When you think about a great cup of Japanese green tea, the first thing that comes to mind is probably the quality of the leaves. You might also think about the tools you use or brewing techniques that you apply. But have you looked into the water that you use?
Water is the second most important ingredient in brewing tea, yet it is something that we tend to neglect. Taking the time to learn more about water can enhance your tea-drinking experience. At the end of the day, tea is 99.5% water!
There are mainly three factors to consider about your water when brewing a great cup of Japanese green tea.
This is by no means an in-depth guide to all things water, but it should give you a good enough understanding to improve the taste of your tea.
Factor 1: Water hardness
Hardness in water is caused by calcium and magnesium, as well as other metals. For Japanese green tea, soft water is the optimal choice, as it can bring out the perfect balance of umami, bitterness, and the astringency of the tea. According to scientists, the ideal range is between 30 mg/L and 100 mg/L (link in Japanese).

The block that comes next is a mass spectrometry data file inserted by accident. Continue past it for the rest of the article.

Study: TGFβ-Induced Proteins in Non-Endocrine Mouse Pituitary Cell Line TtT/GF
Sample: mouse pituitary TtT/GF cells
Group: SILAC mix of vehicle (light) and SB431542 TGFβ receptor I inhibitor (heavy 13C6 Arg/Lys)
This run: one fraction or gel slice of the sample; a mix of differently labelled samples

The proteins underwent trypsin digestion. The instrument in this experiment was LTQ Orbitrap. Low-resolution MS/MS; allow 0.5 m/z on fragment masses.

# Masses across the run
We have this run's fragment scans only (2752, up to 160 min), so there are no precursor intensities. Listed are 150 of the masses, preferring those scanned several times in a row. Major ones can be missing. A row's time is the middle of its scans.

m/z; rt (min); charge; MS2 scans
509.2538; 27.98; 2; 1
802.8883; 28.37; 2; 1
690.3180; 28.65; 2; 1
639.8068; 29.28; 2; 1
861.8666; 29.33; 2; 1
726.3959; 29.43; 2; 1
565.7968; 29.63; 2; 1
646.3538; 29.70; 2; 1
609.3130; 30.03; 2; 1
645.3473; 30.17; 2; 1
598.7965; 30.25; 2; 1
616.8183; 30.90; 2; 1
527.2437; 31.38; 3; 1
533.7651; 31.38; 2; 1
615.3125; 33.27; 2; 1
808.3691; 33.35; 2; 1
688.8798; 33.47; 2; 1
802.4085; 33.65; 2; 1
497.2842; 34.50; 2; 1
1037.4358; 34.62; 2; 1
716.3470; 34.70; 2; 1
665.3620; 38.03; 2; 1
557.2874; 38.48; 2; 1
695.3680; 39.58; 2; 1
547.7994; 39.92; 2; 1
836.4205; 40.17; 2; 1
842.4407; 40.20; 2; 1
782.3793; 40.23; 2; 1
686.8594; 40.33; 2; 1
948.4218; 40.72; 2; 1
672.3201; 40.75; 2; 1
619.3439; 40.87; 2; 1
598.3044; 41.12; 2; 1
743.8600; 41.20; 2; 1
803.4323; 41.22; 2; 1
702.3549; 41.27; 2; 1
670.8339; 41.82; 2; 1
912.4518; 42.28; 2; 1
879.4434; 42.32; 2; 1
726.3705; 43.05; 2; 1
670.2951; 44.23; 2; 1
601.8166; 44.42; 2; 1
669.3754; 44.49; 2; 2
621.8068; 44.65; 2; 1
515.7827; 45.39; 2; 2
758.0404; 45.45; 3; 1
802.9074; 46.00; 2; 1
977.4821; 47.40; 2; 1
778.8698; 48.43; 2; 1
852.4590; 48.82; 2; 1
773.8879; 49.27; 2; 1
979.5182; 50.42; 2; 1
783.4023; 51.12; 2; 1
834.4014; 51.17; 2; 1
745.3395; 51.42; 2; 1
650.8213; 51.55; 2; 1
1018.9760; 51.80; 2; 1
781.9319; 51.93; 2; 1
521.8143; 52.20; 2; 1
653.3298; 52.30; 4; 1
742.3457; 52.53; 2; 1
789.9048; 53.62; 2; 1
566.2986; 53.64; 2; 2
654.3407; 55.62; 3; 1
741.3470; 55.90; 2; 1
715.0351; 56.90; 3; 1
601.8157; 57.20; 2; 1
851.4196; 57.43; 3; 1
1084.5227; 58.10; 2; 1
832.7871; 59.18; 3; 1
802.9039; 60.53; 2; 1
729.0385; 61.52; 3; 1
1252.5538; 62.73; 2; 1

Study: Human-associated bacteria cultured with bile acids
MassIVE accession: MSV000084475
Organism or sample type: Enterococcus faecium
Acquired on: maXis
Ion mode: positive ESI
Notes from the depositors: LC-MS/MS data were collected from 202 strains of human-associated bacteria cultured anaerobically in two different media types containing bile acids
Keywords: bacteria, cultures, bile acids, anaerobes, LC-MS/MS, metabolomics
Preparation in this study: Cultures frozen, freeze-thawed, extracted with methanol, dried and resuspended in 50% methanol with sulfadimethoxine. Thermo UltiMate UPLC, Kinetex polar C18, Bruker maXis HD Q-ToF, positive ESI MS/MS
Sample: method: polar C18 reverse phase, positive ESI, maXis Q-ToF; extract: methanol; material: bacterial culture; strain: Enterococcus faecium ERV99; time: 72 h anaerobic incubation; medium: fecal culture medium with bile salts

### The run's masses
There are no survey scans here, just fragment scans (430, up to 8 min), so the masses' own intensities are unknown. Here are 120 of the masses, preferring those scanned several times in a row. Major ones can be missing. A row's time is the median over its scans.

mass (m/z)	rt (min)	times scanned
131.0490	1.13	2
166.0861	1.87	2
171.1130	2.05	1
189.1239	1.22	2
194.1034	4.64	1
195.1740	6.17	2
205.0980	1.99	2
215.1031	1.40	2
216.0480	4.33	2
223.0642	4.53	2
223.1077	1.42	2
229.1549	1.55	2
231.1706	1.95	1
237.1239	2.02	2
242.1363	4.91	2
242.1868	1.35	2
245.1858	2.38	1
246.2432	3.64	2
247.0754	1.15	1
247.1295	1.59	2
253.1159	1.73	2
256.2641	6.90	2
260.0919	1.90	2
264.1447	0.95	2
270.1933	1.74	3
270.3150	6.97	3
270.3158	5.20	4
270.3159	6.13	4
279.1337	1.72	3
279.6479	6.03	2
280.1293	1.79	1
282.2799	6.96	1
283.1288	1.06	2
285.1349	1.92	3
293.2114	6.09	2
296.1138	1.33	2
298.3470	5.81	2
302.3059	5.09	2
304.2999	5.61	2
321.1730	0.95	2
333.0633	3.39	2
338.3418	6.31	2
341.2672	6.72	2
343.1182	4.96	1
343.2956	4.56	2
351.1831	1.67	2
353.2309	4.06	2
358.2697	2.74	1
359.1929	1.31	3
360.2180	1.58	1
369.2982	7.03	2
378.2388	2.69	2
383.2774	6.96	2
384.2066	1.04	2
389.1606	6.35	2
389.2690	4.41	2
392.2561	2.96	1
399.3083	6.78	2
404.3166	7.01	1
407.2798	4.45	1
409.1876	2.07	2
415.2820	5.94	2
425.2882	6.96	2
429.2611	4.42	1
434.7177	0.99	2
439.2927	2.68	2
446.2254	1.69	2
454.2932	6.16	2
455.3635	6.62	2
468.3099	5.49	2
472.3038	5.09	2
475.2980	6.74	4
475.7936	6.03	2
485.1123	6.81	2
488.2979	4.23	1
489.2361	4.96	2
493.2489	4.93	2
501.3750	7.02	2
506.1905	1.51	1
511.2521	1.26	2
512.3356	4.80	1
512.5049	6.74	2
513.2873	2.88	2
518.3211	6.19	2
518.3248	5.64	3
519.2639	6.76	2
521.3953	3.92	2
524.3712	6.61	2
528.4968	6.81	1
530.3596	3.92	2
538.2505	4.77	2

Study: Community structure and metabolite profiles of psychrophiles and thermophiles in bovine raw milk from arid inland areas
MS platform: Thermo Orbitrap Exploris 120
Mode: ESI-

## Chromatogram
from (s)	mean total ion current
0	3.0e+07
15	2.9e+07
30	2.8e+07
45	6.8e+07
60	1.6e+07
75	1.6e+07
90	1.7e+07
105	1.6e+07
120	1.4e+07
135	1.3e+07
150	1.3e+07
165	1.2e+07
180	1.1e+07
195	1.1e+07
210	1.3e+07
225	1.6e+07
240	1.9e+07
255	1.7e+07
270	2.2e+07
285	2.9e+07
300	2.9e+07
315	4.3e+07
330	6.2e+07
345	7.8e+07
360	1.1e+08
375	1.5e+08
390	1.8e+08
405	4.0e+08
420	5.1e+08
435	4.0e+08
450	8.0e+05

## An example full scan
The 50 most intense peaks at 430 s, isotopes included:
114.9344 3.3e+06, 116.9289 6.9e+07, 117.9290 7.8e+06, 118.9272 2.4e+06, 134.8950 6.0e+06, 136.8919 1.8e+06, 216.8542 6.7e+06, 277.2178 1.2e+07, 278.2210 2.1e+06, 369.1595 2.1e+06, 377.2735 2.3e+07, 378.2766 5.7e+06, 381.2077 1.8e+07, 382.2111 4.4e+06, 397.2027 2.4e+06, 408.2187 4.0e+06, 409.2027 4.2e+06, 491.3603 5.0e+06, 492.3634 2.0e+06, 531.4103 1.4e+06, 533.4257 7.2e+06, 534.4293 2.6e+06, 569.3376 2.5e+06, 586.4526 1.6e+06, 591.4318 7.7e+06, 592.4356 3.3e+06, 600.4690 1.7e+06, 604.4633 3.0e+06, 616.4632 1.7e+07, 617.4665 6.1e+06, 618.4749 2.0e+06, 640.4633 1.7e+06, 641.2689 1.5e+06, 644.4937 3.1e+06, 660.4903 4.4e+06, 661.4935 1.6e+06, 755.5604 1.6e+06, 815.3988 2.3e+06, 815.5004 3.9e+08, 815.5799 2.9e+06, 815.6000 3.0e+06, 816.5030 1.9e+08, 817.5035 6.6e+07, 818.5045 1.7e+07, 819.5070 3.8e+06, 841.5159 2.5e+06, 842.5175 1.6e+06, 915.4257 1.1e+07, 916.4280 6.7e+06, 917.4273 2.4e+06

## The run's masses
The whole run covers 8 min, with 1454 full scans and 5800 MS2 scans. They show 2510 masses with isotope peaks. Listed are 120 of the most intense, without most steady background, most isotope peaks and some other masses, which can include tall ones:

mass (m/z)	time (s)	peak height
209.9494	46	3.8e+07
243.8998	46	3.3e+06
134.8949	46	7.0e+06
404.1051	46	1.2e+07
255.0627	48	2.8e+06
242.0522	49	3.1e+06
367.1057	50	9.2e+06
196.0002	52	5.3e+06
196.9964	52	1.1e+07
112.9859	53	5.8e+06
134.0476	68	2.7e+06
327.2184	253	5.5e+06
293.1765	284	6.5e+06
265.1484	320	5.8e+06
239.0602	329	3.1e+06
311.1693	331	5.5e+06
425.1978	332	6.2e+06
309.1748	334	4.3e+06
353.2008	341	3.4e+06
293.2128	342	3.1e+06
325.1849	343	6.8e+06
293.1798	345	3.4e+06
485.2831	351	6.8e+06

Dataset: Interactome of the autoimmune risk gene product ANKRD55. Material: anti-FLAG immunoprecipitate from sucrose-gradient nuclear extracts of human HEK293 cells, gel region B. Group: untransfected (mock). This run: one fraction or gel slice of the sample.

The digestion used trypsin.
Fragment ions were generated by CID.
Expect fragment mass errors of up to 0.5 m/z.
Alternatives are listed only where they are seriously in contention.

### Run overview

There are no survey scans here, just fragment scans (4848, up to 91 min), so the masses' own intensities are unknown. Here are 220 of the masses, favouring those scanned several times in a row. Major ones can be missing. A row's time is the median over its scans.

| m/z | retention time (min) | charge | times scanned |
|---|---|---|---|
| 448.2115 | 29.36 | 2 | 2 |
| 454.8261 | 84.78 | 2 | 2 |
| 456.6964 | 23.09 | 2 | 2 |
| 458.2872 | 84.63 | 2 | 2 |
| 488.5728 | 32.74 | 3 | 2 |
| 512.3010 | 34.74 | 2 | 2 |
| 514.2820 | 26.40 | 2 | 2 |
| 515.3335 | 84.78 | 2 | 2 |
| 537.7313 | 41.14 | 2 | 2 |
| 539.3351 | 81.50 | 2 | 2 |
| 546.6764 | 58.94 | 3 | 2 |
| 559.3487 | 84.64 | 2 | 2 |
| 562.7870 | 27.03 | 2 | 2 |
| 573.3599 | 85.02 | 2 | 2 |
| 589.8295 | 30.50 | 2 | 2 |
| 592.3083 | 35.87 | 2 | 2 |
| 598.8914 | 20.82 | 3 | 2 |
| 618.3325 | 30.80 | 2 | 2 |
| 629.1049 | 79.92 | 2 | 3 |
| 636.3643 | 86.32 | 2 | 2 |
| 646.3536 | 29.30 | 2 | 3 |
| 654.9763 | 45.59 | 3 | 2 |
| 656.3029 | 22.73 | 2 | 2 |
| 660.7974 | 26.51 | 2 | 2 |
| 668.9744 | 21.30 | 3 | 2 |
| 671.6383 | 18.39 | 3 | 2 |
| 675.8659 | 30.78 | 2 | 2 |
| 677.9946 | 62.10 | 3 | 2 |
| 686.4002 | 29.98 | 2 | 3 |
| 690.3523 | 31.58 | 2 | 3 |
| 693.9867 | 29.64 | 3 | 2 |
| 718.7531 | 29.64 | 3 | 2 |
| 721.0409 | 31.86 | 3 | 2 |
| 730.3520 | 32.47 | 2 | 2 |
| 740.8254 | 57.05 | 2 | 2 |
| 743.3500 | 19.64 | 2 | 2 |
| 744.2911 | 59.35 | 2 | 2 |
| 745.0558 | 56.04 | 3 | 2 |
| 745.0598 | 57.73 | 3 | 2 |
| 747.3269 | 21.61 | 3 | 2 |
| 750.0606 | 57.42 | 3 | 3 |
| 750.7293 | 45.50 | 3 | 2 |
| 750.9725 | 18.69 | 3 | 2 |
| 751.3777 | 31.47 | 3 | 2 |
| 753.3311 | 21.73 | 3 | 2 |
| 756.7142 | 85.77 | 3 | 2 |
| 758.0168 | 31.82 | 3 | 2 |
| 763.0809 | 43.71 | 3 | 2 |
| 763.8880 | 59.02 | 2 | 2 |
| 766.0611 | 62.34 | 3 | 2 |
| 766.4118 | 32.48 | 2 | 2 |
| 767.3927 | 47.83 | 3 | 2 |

If the water is too hard (180mg/L or higher), the minerals in the water will react with the caffeine and tannin in the tea, which suppresses the flavour and aroma. On the other hand, if the mineral content is too low (such as distilled water), the tea will taste flat and lifeless.
Not sure if your tap water is soft or hard? If you see white, crusty mineral build-up around the faucet or find that the water dries out your skin, there is a high chance you have hard water.
- Use water filters (might not be sufficient enough if the water is too hard)
- Install a water softener
- Use bottled spring water
Factor 2: pH level
The ideal water for Japanese green tea has a pH level close to 7.0 (neutral). If the water is too acidic, the tea will taste sour. If the water is too alkaline, the tea will taste bitter.
- Use water filters
- Use bottled spring water (but make sure it's soft water!)
Factor 3. Undesirable odour/taste in water
This seems like an obvious one, but it's something that we can overlook. If your tap water has a strong choline smell or metallic taste, your tea won't taste good!
- Boil your water for 4 - 5 minutes
- Use water filters
Try brewing a cup of tea after implementing some of the suggestions above. You might be surprised at how much the flavour and aroma improves!